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    Posted May 10, 2012 by
    This iReport is part of an assignment:
    Same-sex marriage: Civil right vs. states' rights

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    Gay Marriage: Just another issue used for political gain

    First of all, I'm not against gay marriage at all. I'm heterosexual; however, some people aren't and that's fine with me. I believe it to be another issue that is generational. As time goes on, people are more and more accepting of things that society didn't used to accept.

    People often use the religious argument in the gay marriage debate. I say leave religion out of it. No one said these couples were going to get married in a respective church.

    What this has become, though, is another card to use in the game of politics. The people - PEOPLE - of North Carolina voted against gay marriage for their state. Some republican representatives have given their opinion - which they are entitled to like anyone else - about being against gay marriage and/or believing marriage is meant to be between a man and a woman. That's their opinion and they are entitled to it. It's ok for people to be "for" same-sex marriages, just as well as it's ok for people to be against it.

    What President Obama did, though, was nothing more than play a card for his campaign. He probably met with a strategist (after other members of his party gave opinions on the subject), talked about what he should say that will gain him the most "like", then came out, when he did, about supporting same-sex marriages. If he truly felt that way, why did it come out now and not before? Was it best now, since he's already upset the catholic church with his stance on abortion; and he doesn't require their vote, so is trying to win the homosexual vote? Who knows? Is he coming out with this opinion, now, because a red state voted against same-sex marriage, and this is a way to play politics and highlight the difference between him and his opposition? Who knows?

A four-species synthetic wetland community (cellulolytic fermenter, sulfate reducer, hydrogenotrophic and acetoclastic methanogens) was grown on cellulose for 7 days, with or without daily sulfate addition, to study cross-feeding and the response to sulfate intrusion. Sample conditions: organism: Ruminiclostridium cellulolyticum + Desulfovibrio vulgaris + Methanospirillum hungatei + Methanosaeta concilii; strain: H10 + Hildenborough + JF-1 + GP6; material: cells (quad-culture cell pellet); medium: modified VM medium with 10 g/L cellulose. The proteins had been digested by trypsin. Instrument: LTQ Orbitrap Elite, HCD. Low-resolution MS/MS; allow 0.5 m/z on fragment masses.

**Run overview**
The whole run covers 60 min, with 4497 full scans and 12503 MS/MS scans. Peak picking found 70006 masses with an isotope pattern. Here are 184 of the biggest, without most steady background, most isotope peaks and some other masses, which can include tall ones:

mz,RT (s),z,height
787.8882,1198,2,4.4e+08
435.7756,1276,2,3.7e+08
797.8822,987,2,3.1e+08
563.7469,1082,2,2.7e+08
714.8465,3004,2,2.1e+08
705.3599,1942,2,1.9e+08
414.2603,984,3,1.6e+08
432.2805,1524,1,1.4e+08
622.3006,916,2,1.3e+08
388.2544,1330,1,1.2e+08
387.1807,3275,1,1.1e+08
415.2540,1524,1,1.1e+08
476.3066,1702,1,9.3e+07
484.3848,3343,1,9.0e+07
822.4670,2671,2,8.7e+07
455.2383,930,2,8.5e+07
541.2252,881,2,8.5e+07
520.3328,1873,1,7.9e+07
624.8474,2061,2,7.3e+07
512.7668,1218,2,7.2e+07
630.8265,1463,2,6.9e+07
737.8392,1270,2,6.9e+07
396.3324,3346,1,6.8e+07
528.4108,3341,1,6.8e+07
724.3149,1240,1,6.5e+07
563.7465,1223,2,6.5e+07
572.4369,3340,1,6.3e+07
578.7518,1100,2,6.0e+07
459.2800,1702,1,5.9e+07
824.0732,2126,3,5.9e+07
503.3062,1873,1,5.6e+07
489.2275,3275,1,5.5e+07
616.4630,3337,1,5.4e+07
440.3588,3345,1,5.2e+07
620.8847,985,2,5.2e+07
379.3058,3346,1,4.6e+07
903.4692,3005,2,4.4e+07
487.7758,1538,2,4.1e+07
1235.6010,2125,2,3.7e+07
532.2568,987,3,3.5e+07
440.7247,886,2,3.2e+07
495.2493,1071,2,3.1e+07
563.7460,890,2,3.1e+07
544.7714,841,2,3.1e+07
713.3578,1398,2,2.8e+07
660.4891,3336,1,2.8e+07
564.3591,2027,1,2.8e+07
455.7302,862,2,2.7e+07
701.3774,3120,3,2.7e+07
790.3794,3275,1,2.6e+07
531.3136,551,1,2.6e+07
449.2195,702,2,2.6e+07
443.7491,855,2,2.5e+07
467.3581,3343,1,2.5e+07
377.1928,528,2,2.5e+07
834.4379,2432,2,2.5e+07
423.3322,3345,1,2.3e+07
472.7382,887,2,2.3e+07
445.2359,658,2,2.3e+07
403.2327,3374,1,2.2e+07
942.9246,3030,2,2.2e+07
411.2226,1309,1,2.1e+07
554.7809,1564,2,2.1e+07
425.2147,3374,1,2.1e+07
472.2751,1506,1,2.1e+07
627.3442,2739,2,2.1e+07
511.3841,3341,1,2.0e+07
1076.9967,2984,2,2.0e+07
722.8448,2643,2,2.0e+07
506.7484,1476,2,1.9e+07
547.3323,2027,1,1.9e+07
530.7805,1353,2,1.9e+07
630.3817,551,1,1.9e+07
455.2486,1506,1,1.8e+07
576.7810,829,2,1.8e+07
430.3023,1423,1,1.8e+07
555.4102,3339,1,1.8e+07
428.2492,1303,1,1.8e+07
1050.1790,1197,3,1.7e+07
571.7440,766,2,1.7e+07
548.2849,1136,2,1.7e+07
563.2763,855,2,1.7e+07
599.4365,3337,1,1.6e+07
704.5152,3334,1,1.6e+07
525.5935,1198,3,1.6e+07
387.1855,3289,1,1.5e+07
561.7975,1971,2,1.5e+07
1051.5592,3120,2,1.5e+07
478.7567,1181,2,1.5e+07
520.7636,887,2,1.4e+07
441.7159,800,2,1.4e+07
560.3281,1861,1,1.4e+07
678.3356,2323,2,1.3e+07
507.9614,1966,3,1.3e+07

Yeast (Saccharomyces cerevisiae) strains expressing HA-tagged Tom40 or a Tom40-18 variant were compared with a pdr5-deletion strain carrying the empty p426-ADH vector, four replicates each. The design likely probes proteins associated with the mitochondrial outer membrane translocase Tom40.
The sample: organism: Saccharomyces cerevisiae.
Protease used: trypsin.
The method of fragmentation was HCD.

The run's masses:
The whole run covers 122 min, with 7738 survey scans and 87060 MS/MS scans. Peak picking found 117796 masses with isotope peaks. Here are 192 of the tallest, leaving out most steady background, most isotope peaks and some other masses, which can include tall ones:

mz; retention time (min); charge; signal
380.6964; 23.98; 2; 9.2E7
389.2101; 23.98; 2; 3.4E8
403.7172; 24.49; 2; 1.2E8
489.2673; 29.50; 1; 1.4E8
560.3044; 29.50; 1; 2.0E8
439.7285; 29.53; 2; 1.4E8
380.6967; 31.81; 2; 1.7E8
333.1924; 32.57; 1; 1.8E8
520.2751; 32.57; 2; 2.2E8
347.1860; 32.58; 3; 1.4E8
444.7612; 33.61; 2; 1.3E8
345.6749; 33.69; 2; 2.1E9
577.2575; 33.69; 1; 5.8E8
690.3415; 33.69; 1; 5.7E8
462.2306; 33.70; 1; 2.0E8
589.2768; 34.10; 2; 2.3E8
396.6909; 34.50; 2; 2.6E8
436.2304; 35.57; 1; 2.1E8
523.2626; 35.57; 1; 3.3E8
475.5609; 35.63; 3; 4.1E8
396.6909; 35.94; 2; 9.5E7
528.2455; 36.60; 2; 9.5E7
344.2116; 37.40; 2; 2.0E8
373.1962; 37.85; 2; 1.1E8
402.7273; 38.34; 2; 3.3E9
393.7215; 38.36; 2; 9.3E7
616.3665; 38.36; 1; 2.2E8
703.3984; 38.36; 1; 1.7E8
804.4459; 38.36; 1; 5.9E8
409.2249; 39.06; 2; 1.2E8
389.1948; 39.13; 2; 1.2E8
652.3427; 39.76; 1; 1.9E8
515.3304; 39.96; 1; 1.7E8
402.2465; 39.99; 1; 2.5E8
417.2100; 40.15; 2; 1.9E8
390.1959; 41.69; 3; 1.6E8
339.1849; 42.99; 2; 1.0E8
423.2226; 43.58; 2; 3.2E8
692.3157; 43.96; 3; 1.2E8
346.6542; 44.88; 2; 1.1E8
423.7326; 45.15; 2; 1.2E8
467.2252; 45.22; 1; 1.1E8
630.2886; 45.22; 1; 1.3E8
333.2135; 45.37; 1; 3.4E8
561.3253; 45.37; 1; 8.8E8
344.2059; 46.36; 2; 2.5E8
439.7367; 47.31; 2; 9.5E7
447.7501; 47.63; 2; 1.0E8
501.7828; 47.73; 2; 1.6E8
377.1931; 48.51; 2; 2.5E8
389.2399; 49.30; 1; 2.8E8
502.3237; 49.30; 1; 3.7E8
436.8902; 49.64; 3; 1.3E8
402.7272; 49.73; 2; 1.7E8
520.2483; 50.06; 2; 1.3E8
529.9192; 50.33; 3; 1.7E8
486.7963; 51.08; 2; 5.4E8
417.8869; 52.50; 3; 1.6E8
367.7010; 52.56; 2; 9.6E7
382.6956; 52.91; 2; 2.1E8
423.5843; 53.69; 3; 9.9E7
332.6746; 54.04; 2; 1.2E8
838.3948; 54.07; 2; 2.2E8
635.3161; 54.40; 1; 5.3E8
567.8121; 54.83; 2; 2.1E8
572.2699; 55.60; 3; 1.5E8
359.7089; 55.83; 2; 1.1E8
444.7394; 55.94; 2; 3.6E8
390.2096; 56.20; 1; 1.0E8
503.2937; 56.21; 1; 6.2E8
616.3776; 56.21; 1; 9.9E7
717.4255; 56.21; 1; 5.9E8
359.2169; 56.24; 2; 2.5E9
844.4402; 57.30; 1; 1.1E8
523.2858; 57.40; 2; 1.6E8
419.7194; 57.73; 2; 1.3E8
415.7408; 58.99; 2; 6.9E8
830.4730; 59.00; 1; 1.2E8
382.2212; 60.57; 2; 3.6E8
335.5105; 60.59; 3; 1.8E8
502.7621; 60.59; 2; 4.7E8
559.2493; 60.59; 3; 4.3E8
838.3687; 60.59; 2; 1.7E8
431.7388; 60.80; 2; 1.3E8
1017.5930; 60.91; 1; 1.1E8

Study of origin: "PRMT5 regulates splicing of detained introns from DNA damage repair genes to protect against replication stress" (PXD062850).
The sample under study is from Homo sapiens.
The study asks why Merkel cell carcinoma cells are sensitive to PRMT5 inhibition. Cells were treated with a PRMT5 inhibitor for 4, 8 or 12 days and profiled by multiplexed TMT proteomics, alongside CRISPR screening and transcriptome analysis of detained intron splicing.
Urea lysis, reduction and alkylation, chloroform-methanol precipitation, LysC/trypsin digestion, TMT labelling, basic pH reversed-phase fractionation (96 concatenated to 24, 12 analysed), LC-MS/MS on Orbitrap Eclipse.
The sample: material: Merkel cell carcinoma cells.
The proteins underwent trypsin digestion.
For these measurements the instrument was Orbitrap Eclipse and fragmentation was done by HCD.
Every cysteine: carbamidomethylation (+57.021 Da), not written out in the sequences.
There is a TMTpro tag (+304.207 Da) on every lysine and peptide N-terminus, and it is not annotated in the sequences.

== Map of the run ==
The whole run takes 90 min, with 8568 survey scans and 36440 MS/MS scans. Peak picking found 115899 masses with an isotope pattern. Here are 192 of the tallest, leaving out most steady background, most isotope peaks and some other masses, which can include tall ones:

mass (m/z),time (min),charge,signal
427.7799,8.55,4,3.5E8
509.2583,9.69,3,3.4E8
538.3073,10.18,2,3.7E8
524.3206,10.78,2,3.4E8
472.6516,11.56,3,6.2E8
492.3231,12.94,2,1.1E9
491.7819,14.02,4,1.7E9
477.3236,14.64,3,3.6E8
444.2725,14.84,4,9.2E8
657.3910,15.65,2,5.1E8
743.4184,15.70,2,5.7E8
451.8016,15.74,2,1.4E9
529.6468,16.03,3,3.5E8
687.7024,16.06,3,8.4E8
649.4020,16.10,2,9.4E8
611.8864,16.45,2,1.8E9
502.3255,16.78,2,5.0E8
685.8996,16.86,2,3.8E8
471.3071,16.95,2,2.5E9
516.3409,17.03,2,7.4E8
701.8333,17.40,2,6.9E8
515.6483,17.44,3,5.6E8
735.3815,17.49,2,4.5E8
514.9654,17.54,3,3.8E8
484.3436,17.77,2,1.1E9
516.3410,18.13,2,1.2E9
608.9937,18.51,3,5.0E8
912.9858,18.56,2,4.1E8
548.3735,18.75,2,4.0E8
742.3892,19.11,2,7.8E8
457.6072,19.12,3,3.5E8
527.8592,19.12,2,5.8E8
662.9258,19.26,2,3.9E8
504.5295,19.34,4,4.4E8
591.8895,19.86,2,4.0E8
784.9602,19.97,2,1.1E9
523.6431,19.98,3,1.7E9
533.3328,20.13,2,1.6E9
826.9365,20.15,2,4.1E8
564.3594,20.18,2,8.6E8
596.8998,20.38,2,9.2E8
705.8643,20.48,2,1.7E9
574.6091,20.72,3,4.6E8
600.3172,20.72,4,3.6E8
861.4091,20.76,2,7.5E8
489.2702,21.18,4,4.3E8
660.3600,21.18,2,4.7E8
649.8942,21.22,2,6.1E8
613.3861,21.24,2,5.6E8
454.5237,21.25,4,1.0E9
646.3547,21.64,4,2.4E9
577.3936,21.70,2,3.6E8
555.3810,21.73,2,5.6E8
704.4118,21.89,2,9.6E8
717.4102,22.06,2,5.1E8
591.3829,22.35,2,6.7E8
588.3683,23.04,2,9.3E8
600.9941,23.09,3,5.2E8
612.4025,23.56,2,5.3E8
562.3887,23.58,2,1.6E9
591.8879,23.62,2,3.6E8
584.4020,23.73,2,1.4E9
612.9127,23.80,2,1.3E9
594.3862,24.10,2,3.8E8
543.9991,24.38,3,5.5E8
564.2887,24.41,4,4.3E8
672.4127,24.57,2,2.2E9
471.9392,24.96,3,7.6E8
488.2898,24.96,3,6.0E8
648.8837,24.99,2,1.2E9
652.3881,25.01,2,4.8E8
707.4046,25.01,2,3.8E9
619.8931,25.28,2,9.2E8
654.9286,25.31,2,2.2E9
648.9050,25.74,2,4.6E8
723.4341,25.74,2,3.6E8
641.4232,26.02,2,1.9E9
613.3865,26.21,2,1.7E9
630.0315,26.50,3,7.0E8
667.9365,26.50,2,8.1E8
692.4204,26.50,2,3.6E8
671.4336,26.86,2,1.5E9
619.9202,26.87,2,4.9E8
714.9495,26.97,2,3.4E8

Whether he is truly for or against same-sex marriage doesn't matter. He has the right to his opinion and he shouldn't be voted for or against, due to his opinion. The states vote on their own laws in that matter. I respect him whether or not he truly believes in same-sex marriage; but this was purely a campaign move. We'd have known his stance on this a long time ago - before the end of his first term and seeking reelection - if that's how he truly felt and didn't care who knew it.

    He shouldn't be praised or hated because of his view on homosexuality; however, he knows that now was the right time to come out with it so he COULD BE praised for it.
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